Ryanair's Brussels Base Will Not Reopen in Summer 2023

The ULCC will operate 12 routes to the airport but its base will remain closed.

Credit: Rob Finlayson

Ryanair has confirmed that it will not reopen its base at Brussels Airport (BRU) in the northern summer 2023 season, citing an increase in charges and taxes.

The airline temporarily closed its two-aircraft base during winter 2022 although flights have continued using aircraft based outside of Belgium.

In a statement, the Irish ULCC said the base would remain shuttered this summer due to BRU’s decision to increase prices by 11% from April, making it “even more uncompetitive compared to other Belgian and EU airports.” However, Ryanair will retain 12 of the previously planned 16 destinations during the season.

Brussels Airport’s tariffs have been set for the next five years from April 1. The airport said the new charges take into account “the sharp rise in energy prices and very high inflation” and have “a strong differentiation based on noise and emissions to encourage more modern, quieter aircraft.”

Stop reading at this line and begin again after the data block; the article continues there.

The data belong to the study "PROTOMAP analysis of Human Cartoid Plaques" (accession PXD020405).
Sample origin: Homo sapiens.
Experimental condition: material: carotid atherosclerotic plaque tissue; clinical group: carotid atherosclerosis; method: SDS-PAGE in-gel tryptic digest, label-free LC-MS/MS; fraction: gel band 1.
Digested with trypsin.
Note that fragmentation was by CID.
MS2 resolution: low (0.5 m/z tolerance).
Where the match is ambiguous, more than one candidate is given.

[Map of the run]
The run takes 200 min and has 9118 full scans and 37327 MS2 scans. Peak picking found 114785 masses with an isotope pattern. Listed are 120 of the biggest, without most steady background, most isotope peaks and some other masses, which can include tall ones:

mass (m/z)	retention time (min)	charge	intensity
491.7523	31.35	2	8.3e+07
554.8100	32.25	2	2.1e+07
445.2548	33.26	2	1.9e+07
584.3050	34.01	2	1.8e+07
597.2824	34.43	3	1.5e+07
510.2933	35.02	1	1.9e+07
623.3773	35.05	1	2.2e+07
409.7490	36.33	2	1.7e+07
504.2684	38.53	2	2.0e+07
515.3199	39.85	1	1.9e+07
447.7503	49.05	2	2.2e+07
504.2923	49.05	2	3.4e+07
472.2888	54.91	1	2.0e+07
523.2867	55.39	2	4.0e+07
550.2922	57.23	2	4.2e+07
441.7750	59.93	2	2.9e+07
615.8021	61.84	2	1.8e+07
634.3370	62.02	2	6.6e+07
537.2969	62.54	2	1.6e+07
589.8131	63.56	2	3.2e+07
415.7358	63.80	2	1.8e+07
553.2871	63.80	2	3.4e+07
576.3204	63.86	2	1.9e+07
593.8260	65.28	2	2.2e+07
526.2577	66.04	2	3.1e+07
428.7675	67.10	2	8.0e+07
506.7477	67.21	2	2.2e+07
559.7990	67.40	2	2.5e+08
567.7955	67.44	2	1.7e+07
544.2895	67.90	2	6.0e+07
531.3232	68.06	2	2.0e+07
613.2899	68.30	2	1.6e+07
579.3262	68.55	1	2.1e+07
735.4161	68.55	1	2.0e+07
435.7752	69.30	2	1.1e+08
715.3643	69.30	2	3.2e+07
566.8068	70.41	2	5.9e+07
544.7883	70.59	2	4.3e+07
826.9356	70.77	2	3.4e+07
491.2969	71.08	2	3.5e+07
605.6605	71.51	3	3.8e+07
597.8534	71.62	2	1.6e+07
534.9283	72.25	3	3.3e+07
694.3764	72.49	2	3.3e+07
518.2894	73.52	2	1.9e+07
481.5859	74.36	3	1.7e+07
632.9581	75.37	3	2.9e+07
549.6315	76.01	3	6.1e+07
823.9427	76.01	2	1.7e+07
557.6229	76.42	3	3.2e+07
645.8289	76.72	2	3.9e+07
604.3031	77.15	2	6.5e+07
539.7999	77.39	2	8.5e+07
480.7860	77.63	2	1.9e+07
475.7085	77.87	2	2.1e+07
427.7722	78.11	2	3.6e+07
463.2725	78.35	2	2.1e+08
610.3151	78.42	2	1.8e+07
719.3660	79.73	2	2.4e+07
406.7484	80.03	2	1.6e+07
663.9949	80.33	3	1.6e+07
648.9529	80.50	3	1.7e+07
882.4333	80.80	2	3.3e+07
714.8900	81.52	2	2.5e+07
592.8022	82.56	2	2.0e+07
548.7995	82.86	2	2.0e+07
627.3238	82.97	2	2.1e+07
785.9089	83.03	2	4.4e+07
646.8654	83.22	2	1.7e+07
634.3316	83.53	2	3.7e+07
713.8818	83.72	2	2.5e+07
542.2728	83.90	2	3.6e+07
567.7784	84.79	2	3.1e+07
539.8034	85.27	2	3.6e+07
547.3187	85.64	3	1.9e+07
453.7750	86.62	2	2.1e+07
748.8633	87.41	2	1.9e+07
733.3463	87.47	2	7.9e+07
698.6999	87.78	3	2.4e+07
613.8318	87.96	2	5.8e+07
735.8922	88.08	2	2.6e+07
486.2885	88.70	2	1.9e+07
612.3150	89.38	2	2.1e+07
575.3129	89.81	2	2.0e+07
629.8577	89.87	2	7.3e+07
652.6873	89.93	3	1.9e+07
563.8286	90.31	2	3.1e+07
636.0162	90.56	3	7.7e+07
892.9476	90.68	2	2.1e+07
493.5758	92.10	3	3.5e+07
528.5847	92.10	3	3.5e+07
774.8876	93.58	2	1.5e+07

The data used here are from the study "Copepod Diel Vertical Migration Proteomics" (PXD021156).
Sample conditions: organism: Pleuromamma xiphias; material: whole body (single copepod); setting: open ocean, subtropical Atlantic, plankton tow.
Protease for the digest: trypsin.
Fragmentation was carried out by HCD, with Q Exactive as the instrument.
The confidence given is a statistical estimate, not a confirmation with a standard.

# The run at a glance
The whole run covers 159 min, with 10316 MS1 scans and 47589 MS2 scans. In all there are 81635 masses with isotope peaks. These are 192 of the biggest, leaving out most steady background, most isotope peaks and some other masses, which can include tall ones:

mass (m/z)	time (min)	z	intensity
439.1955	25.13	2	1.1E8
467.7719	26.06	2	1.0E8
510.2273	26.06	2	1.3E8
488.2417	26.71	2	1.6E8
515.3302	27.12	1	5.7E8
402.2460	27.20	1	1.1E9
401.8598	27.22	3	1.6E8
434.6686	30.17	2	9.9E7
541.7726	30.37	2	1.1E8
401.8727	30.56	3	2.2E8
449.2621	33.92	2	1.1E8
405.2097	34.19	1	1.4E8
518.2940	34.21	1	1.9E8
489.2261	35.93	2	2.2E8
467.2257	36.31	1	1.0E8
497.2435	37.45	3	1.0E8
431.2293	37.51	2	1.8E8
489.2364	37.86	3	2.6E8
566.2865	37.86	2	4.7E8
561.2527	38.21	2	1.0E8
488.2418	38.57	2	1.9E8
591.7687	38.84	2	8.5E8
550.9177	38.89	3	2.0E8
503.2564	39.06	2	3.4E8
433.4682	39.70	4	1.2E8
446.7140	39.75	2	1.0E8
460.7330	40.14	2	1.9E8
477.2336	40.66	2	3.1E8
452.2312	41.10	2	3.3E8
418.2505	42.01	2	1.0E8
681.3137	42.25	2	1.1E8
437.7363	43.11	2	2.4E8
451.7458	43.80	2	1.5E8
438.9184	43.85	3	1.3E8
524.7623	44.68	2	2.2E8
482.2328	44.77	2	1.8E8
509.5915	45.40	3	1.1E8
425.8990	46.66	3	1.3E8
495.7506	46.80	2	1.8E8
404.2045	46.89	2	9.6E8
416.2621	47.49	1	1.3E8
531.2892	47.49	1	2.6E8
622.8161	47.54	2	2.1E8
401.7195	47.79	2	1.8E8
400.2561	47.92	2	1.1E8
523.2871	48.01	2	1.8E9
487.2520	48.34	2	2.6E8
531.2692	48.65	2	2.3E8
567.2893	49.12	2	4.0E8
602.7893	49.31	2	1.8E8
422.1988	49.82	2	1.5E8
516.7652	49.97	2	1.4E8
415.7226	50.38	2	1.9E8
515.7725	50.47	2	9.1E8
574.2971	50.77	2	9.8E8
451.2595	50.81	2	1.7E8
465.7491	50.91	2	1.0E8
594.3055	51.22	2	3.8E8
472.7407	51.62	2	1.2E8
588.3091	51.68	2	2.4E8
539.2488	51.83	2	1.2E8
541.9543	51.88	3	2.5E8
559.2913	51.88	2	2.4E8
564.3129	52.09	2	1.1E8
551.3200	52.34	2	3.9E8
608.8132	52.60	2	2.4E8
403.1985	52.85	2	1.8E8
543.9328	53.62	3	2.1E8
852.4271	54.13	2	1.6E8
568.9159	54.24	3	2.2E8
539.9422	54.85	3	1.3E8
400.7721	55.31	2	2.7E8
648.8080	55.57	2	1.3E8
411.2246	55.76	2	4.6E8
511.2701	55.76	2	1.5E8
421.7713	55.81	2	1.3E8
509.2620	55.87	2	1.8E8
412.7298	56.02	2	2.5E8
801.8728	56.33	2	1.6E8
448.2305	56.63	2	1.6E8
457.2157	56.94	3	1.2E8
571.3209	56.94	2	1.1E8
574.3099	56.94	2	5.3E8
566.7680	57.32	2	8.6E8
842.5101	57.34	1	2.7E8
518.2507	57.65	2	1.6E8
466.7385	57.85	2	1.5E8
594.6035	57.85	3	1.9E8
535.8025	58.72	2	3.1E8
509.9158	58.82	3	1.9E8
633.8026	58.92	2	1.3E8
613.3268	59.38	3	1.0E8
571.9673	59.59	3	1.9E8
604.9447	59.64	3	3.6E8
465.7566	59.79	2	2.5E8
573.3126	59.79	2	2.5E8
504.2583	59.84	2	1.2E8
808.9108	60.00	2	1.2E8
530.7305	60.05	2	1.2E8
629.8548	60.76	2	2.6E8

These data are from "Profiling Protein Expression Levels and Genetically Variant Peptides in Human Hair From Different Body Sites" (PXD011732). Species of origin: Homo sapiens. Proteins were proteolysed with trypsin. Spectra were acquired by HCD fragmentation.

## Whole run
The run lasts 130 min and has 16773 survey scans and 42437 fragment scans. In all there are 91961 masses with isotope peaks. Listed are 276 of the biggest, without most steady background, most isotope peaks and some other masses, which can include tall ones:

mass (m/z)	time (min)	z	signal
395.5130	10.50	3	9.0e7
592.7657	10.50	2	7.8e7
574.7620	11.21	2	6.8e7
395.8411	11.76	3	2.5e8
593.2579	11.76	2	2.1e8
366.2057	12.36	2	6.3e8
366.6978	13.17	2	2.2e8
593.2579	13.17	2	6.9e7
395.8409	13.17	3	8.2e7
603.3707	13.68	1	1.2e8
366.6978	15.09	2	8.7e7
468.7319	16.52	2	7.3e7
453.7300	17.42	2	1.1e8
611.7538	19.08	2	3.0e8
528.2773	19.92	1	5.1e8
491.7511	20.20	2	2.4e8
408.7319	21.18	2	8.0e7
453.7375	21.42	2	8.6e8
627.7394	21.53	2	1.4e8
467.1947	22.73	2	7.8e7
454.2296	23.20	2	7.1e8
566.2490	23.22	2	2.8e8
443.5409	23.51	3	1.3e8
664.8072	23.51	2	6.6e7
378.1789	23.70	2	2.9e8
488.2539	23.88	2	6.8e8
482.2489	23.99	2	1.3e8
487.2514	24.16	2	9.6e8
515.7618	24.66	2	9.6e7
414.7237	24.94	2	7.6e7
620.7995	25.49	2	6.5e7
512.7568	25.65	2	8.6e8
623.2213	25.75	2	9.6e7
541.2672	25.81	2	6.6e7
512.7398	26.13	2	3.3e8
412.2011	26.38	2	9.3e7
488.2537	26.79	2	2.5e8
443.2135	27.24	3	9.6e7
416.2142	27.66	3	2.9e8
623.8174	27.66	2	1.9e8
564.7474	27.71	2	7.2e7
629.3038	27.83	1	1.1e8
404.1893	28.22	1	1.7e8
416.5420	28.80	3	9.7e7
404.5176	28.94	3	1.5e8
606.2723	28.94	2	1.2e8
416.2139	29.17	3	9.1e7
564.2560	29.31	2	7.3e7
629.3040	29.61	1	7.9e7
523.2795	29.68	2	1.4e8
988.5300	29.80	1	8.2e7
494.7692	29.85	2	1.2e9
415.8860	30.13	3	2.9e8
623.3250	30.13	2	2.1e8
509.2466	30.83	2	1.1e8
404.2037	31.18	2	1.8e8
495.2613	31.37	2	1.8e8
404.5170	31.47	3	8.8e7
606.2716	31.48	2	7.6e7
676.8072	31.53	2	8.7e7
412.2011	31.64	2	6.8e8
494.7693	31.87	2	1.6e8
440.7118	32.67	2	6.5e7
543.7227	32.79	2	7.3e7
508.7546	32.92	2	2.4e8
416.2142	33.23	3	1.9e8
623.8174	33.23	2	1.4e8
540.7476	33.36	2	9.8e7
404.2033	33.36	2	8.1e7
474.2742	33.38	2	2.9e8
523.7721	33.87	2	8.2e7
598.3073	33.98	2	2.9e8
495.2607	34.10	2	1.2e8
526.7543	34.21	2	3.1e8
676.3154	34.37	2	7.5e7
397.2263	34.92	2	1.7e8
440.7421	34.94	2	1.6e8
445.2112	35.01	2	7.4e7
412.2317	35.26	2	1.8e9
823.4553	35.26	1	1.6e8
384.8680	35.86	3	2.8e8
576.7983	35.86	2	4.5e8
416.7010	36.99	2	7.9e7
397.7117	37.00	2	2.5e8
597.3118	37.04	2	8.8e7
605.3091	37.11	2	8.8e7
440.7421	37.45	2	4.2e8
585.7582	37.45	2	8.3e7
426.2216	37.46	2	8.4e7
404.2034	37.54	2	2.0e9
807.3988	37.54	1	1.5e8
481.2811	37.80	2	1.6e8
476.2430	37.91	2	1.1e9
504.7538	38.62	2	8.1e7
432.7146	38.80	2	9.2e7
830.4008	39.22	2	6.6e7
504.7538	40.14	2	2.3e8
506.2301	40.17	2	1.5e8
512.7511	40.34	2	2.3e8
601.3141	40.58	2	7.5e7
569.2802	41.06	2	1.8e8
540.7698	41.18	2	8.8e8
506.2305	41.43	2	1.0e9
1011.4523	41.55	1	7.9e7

It added that airlines have been consulted on the tariffs, which have been set under the supervision of an independent economic regulator.

Brussels Airport is playing a pioneering role in Europe in further encouraging the use of more modern, environmentally friendly aircraft, that produce less noise and emit less [nitrogen oxides],” a statement from the airport said. 

Ryanair’s summer 2023 schedule will see the airline cut flights from BRU to Alicante (ALC), Amman (AMM), Lisbon (LIS) and Milan Malpensa (MXP). However, three of the four destinations will continue to be served by other carriers, leaving just Amman without nonstop flights.

The 12 destinations that will continue to receive Ryanair routes from BRU in summer 2023 are: Barcelona (BCN), Berlin (BER), Dublin (DUB), Girona (GRO), Madrid (MAD), Malaga (AGP), Marrakech (RAK), Palma de Mallorca (PMI), Pisa (PSA), Porto (OPO), Rome Fiumicino (FCO) and Valencia (VLC).

As well as criticizing Brussels Airport’s fees, Ryanair Group CEO Michael O’Leary last September hit out at the Belgium government for what he described as an “absurd” new tax. The Belgian Embarkation Tax, which came into effect from April 2022, aims to encourage alternatives to short-haul flights.

For destinations less than 500-km (311-mi.) away from the airport of departure, the levy is €10 ($10.80). Passengers who fly to a destination more than 500-km away will have to pay an extra €2 ($2.20), and €4 ($4.30) for flights outside of Europe.

Ryanair said its 109 routes to and from Brussels Charleroi (CRL) remain unaffected by the decision to close its BRU base.